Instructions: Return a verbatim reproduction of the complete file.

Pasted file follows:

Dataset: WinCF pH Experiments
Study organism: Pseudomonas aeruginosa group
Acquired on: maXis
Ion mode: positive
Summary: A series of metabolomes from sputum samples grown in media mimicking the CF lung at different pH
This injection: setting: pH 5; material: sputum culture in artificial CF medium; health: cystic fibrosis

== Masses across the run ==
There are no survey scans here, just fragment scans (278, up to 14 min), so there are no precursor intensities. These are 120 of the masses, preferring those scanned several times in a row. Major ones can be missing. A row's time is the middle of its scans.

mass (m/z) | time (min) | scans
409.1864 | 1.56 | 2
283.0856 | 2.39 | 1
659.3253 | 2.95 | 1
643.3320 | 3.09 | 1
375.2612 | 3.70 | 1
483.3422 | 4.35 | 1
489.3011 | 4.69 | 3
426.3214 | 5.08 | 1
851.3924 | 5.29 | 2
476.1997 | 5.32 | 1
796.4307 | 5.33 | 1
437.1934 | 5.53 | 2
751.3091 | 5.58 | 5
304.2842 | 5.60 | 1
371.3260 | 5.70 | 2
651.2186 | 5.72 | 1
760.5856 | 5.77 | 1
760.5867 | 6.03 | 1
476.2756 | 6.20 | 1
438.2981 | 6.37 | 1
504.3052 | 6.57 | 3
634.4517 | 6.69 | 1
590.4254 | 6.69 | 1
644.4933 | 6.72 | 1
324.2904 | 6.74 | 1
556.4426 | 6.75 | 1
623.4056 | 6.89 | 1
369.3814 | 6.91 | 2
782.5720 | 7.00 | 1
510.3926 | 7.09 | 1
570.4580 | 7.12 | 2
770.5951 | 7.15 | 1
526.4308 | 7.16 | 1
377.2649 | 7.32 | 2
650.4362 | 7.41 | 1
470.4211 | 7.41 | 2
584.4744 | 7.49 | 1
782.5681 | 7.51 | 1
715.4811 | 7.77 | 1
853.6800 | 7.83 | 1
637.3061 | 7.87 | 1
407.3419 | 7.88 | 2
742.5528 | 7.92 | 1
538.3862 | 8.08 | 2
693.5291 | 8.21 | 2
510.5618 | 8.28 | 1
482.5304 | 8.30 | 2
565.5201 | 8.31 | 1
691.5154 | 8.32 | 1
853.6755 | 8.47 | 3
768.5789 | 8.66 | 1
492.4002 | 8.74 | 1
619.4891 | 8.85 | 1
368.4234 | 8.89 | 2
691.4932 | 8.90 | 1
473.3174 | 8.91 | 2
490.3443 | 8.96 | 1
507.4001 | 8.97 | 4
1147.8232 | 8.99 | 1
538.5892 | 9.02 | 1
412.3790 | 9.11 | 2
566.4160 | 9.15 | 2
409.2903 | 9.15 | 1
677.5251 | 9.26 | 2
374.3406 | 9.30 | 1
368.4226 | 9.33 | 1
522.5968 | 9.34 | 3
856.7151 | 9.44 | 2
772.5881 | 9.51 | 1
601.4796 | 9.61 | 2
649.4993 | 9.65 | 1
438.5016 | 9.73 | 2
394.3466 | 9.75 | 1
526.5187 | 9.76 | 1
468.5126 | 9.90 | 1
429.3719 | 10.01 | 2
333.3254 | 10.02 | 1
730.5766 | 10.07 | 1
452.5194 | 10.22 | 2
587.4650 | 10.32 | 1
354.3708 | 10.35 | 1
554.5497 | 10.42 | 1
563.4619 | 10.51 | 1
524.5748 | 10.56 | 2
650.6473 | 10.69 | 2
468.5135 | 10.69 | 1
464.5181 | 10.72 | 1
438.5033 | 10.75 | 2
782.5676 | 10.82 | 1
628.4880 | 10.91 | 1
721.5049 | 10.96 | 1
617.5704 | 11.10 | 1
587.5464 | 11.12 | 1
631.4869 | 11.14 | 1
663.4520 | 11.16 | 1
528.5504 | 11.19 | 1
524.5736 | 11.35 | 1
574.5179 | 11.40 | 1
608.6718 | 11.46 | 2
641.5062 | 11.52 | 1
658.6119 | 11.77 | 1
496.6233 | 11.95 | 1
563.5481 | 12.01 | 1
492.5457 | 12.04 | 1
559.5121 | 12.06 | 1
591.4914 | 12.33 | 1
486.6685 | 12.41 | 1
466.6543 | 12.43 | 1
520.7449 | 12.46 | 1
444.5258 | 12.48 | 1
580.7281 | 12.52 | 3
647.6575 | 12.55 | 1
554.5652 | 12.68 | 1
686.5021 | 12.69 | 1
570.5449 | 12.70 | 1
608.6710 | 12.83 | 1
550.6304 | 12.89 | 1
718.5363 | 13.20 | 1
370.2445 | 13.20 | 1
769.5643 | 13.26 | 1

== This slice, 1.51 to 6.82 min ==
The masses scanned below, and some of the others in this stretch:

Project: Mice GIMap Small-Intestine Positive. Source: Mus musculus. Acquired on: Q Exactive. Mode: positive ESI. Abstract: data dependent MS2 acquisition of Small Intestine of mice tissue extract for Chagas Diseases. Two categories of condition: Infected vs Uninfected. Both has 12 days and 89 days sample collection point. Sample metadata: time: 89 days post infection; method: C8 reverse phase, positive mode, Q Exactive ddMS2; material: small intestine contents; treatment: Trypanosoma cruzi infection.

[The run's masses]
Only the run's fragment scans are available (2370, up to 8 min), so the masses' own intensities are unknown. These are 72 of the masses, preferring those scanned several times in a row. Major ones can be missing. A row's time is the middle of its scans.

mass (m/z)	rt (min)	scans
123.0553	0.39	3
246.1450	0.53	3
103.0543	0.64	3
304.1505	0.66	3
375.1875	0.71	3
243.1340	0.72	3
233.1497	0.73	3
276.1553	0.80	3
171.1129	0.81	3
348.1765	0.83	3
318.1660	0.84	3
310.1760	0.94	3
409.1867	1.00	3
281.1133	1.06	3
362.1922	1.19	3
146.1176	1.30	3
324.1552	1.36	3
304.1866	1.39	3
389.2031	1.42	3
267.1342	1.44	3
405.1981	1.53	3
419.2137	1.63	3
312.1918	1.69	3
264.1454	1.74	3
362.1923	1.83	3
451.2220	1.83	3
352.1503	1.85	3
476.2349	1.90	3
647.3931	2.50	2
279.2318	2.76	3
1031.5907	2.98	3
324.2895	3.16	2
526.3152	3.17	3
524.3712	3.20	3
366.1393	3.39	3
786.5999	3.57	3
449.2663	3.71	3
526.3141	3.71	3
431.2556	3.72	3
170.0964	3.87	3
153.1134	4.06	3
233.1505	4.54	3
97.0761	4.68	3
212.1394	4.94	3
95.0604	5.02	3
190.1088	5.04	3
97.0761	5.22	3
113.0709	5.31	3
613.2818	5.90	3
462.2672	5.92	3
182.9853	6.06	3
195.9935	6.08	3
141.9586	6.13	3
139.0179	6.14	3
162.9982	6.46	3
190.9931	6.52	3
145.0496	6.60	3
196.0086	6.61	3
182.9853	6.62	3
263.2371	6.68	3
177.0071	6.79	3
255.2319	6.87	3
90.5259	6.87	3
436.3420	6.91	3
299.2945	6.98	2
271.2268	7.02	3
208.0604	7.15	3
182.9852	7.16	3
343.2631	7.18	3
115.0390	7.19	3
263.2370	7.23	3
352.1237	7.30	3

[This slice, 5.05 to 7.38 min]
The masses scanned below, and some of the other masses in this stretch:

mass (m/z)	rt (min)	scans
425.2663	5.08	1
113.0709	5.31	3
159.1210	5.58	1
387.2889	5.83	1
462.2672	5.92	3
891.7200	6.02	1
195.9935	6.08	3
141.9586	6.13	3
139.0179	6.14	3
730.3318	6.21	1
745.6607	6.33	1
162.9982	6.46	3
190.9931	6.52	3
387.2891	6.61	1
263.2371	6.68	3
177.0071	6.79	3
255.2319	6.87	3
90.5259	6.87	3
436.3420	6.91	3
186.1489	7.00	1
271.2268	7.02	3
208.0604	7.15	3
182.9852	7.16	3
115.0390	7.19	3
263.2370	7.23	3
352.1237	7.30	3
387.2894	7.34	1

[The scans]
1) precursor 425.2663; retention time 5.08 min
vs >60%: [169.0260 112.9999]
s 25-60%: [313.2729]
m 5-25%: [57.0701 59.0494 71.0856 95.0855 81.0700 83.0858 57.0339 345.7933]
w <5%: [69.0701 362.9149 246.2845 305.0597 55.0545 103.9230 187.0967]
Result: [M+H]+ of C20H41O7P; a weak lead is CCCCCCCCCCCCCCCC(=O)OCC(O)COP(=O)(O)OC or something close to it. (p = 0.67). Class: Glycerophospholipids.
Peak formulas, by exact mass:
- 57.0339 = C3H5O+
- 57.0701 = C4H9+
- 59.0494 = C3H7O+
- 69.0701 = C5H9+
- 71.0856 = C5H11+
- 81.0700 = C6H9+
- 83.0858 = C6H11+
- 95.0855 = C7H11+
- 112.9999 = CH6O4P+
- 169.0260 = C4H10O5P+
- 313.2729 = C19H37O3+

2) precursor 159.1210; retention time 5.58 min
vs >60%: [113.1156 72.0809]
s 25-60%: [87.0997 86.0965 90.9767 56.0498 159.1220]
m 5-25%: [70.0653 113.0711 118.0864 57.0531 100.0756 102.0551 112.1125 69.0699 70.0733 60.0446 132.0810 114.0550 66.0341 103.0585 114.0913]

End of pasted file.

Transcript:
Dataset: WinCF pH Experiments
Study organism: Pseudomonas aeruginosa group
Acquired on: maXis
Ion mode: positive
Summary: A series of metabolomes from sputum samples grown in media mimicking the CF lung at different pH
This injection: setting: pH 5; material: sputum culture in artificial CF medium; health: cystic fibrosis

== Masses across the run ==
There are no survey scans here, just fragment scans (278, up to 14 min), so there are no precursor intensities. These are 120 of the masses, preferring those scanned several times in a row. Major ones can be missing. A row's time is the middle of its scans.

mass (m/z) | time (min) | scans
409.1864 | 1.56 | 2
283.0856 | 2.39 | 1
659.3253 | 2.95 | 1
643.3320 | 3.09 | 1
375.2612 | 3.70 | 1
483.3422 | 4.35 | 1
489.3011 | 4.69 | 3
426.3214 | 5.08 | 1
851.3924 | 5.29 | 2
476.1997 | 5.32 | 1
796.4307 | 5.33 | 1
437.1934 | 5.53 | 2
751.3091 | 5.58 | 5
304.2842 | 5.60 | 1
371.3260 | 5.70 | 2
651.2186 | 5.72 | 1
760.5856 | 5.77 | 1
760.5867 | 6.03 | 1
476.2756 | 6.20 | 1
438.2981 | 6.37 | 1
504.3052 | 6.57 | 3
634.4517 | 6.69 | 1
590.4254 | 6.69 | 1
644.4933 | 6.72 | 1
324.2904 | 6.74 | 1
556.4426 | 6.75 | 1
623.4056 | 6.89 | 1
369.3814 | 6.91 | 2
782.5720 | 7.00 | 1
510.3926 | 7.09 | 1
570.4580 | 7.12 | 2
770.5951 | 7.15 | 1
526.4308 | 7.16 | 1
377.2649 | 7.32 | 2
650.4362 | 7.41 | 1
470.4211 | 7.41 | 2
584.4744 | 7.49 | 1
782.5681 | 7.51 | 1
715.4811 | 7.77 | 1
853.6800 | 7.83 | 1
637.3061 | 7.87 | 1
407.3419 | 7.88 | 2
742.5528 | 7.92 | 1
538.3862 | 8.08 | 2
693.5291 | 8.21 | 2
510.5618 | 8.28 | 1
482.5304 | 8.30 | 2
565.5201 | 8.31 | 1
691.5154 | 8.32 | 1
853.6755 | 8.47 | 3
768.5789 | 8.66 | 1
492.4002 | 8.74 | 1
619.4891 | 8.85 | 1
368.4234 | 8.89 | 2
691.4932 | 8.90 | 1
473.3174 | 8.91 | 2
490.3443 | 8.96 | 1
507.4001 | 8.97 | 4
1147.8232 | 8.99 | 1
538.5892 | 9.02 | 1
412.3790 | 9.11 | 2
566.4160 | 9.15 | 2
409.2903 | 9.15 | 1
677.5251 | 9.26 | 2
374.3406 | 9.30 | 1
368.4226 | 9.33 | 1
522.5968 | 9.34 | 3
856.7151 | 9.44 | 2
772.5881 | 9.51 | 1
601.4796 | 9.61 | 2
649.4993 | 9.65 | 1
438.5016 | 9.73 | 2
394.3466 | 9.75 | 1
526.5187 | 9.76 | 1
468.5126 | 9.90 | 1
429.3719 | 10.01 | 2
333.3254 | 10.02 | 1
730.5766 | 10.07 | 1
452.5194 | 10.22 | 2
587.4650 | 10.32 | 1
354.3708 | 10.35 | 1
554.5497 | 10.42 | 1
563.4619 | 10.51 | 1
524.5748 | 10.56 | 2
650.6473 | 10.69 | 2
468.5135 | 10.69 | 1
464.5181 | 10.72 | 1
438.5033 | 10.75 | 2
782.5676 | 10.82 | 1
628.4880 | 10.91 | 1
721.5049 | 10.96 | 1
617.5704 | 11.10 | 1
587.5464 | 11.12 | 1
631.4869 | 11.14 | 1
663.4520 | 11.16 | 1
528.5504 | 11.19 | 1
524.5736 | 11.35 | 1
574.5179 | 11.40 | 1
608.6718 | 11.46 | 2
641.5062 | 11.52 | 1
658.6119 | 11.77 | 1
496.6233 | 11.95 | 1
563.5481 | 12.01 | 1
492.5457 | 12.04 | 1
559.5121 | 12.06 | 1
591.4914 | 12.33 | 1
486.6685 | 12.41 | 1
466.6543 | 12.43 | 1
520.7449 | 12.46 | 1
444.5258 | 12.48 | 1
580.7281 | 12.52 | 3
647.6575 | 12.55 | 1
554.5652 | 12.68 | 1
686.5021 | 12.69 | 1
570.5449 | 12.70 | 1
608.6710 | 12.83 | 1
550.6304 | 12.89 | 1
718.5363 | 13.20 | 1
370.2445 | 13.20 | 1
769.5643 | 13.26 | 1

== This slice, 1.51 to 6.82 min ==
The masses scanned below, and some of the others in this stretch:

Project: Mice GIMap Small-Intestine Positive. Source: Mus musculus. Acquired on: Q Exactive. Mode: positive ESI. Abstract: data dependent MS2 acquisition of Small Intestine of mice tissue extract for Chagas Diseases. Two categories of condition: Infected vs Uninfected. Both has 12 days and 89 days sample collection point. Sample metadata: time: 89 days post infection; method: C8 reverse phase, positive mode, Q Exactive ddMS2; material: small intestine contents; treatment: Trypanosoma cruzi infection.

[The run's masses]
Only the run's fragment scans are available (2370, up to 8 min), so the masses' own intensities are unknown. These are 72 of the masses, preferring those scanned several times in a row. Major ones can be missing. A row's time is the middle of its scans.

mass (m/z)	rt (min)	scans
123.0553	0.39	3
246.1450	0.53	3
103.0543	0.64	3
304.1505	0.66	3
375.1875	0.71	3
243.1340	0.72	3
233.1497	0.73	3
276.1553	0.80	3
171.1129	0.81	3
348.1765	0.83	3
318.1660	0.84	3
310.1760	0.94	3
409.1867	1.00	3
281.1133	1.06	3
362.1922	1.19	3
146.1176	1.30	3
324.1552	1.36	3
304.1866	1.39	3
389.2031	1.42	3
267.1342	1.44	3
405.1981	1.53	3
419.2137	1.63	3
312.1918	1.69	3
264.1454	1.74	3
362.1923	1.83	3
451.2220	1.83	3
352.1503	1.85	3
476.2349	1.90	3
647.3931	2.50	2
279.2318	2.76	3
1031.5907	2.98	3
324.2895	3.16	2
526.3152	3.17	3
524.3712	3.20	3
366.1393	3.39	3
786.5999	3.57	3
449.2663	3.71	3
526.3141	3.71	3
431.2556	3.72	3
170.0964	3.87	3
153.1134	4.06	3
233.1505	4.54	3
97.0761	4.68	3
212.1394	4.94	3
95.0604	5.02	3
190.1088	5.04	3
97.0761	5.22	3
113.0709	5.31	3
613.2818	5.90	3
462.2672	5.92	3
182.9853	6.06	3
195.9935	6.08	3
141.9586	6.13	3
139.0179	6.14	3
162.9982	6.46	3
190.9931	6.52	3
145.0496	6.60	3
196.0086	6.61	3
182.9853	6.62	3
263.2371	6.68	3
177.0071	6.79	3
255.2319	6.87	3
90.5259	6.87	3
436.3420	6.91	3
299.2945	6.98	2
271.2268	7.02	3
208.0604	7.15	3
182.9852	7.16	3
343.2631	7.18	3
115.0390	7.19	3
263.2370	7.23	3
352.1237	7.30	3

[This slice, 5.05 to 7.38 min]
The masses scanned below, and some of the other masses in this stretch:

mass (m/z)	rt (min)	scans
425.2663	5.08	1
113.0709	5.31	3
159.1210	5.58	1
387.2889	5.83	1
462.2672	5.92	3
891.7200	6.02	1
195.9935	6.08	3
141.9586	6.13	3
139.0179	6.14	3
730.3318	6.21	1
745.6607	6.33	1
162.9982	6.46	3
190.9931	6.52	3
387.2891	6.61	1
263.2371	6.68	3
177.0071	6.79	3
255.2319	6.87	3
90.5259	6.87	3
436.3420	6.91	3
186.1489	7.00	1
271.2268	7.02	3
208.0604	7.15	3
182.9852	7.16	3
115.0390	7.19	3
263.2370	7.23	3
352.1237	7.30	3
387.2894	7.34	1

[The scans]
1) precursor 425.2663; retention time 5.08 min
vs >60%: [169.0260 112.9999]
s 25-60%: [313.2729]
m 5-25%: [57.0701 59.0494 71.0856 95.0855 81.0700 83.0858 57.0339 345.7933]
w <5%: [69.0701 362.9149 246.2845 305.0597 55.0545 103.9230 187.0967]
Result: [M+H]+ of C20H41O7P; a weak lead is CCCCCCCCCCCCCCCC(=O)OCC(O)COP(=O)(O)OC or something close to it. (p = 0.67). Class: Glycerophospholipids.
Peak formulas, by exact mass:
- 57.0339 = C3H5O+
- 57.0701 = C4H9+
- 59.0494 = C3H7O+
- 69.0701 = C5H9+
- 71.0856 = C5H11+
- 81.0700 = C6H9+
- 83.0858 = C6H11+
- 95.0855 = C7H11+
- 112.9999 = CH6O4P+
- 169.0260 = C4H10O5P+
- 313.2729 = C19H37O3+

2) precursor 159.1210; retention time 5.58 min
vs >60%: [113.1156 72.0809]
s 25-60%: [87.0997 86.0965 90.9767 56.0498 159.1220]
m 5-25%: [70.0653 113.0711 118.0864 57.0531 100.0756 102.0551 112.1125 69.0699 70.0733 60.0446 132.0810 114.0550 66.0341 103.0585 114.0913]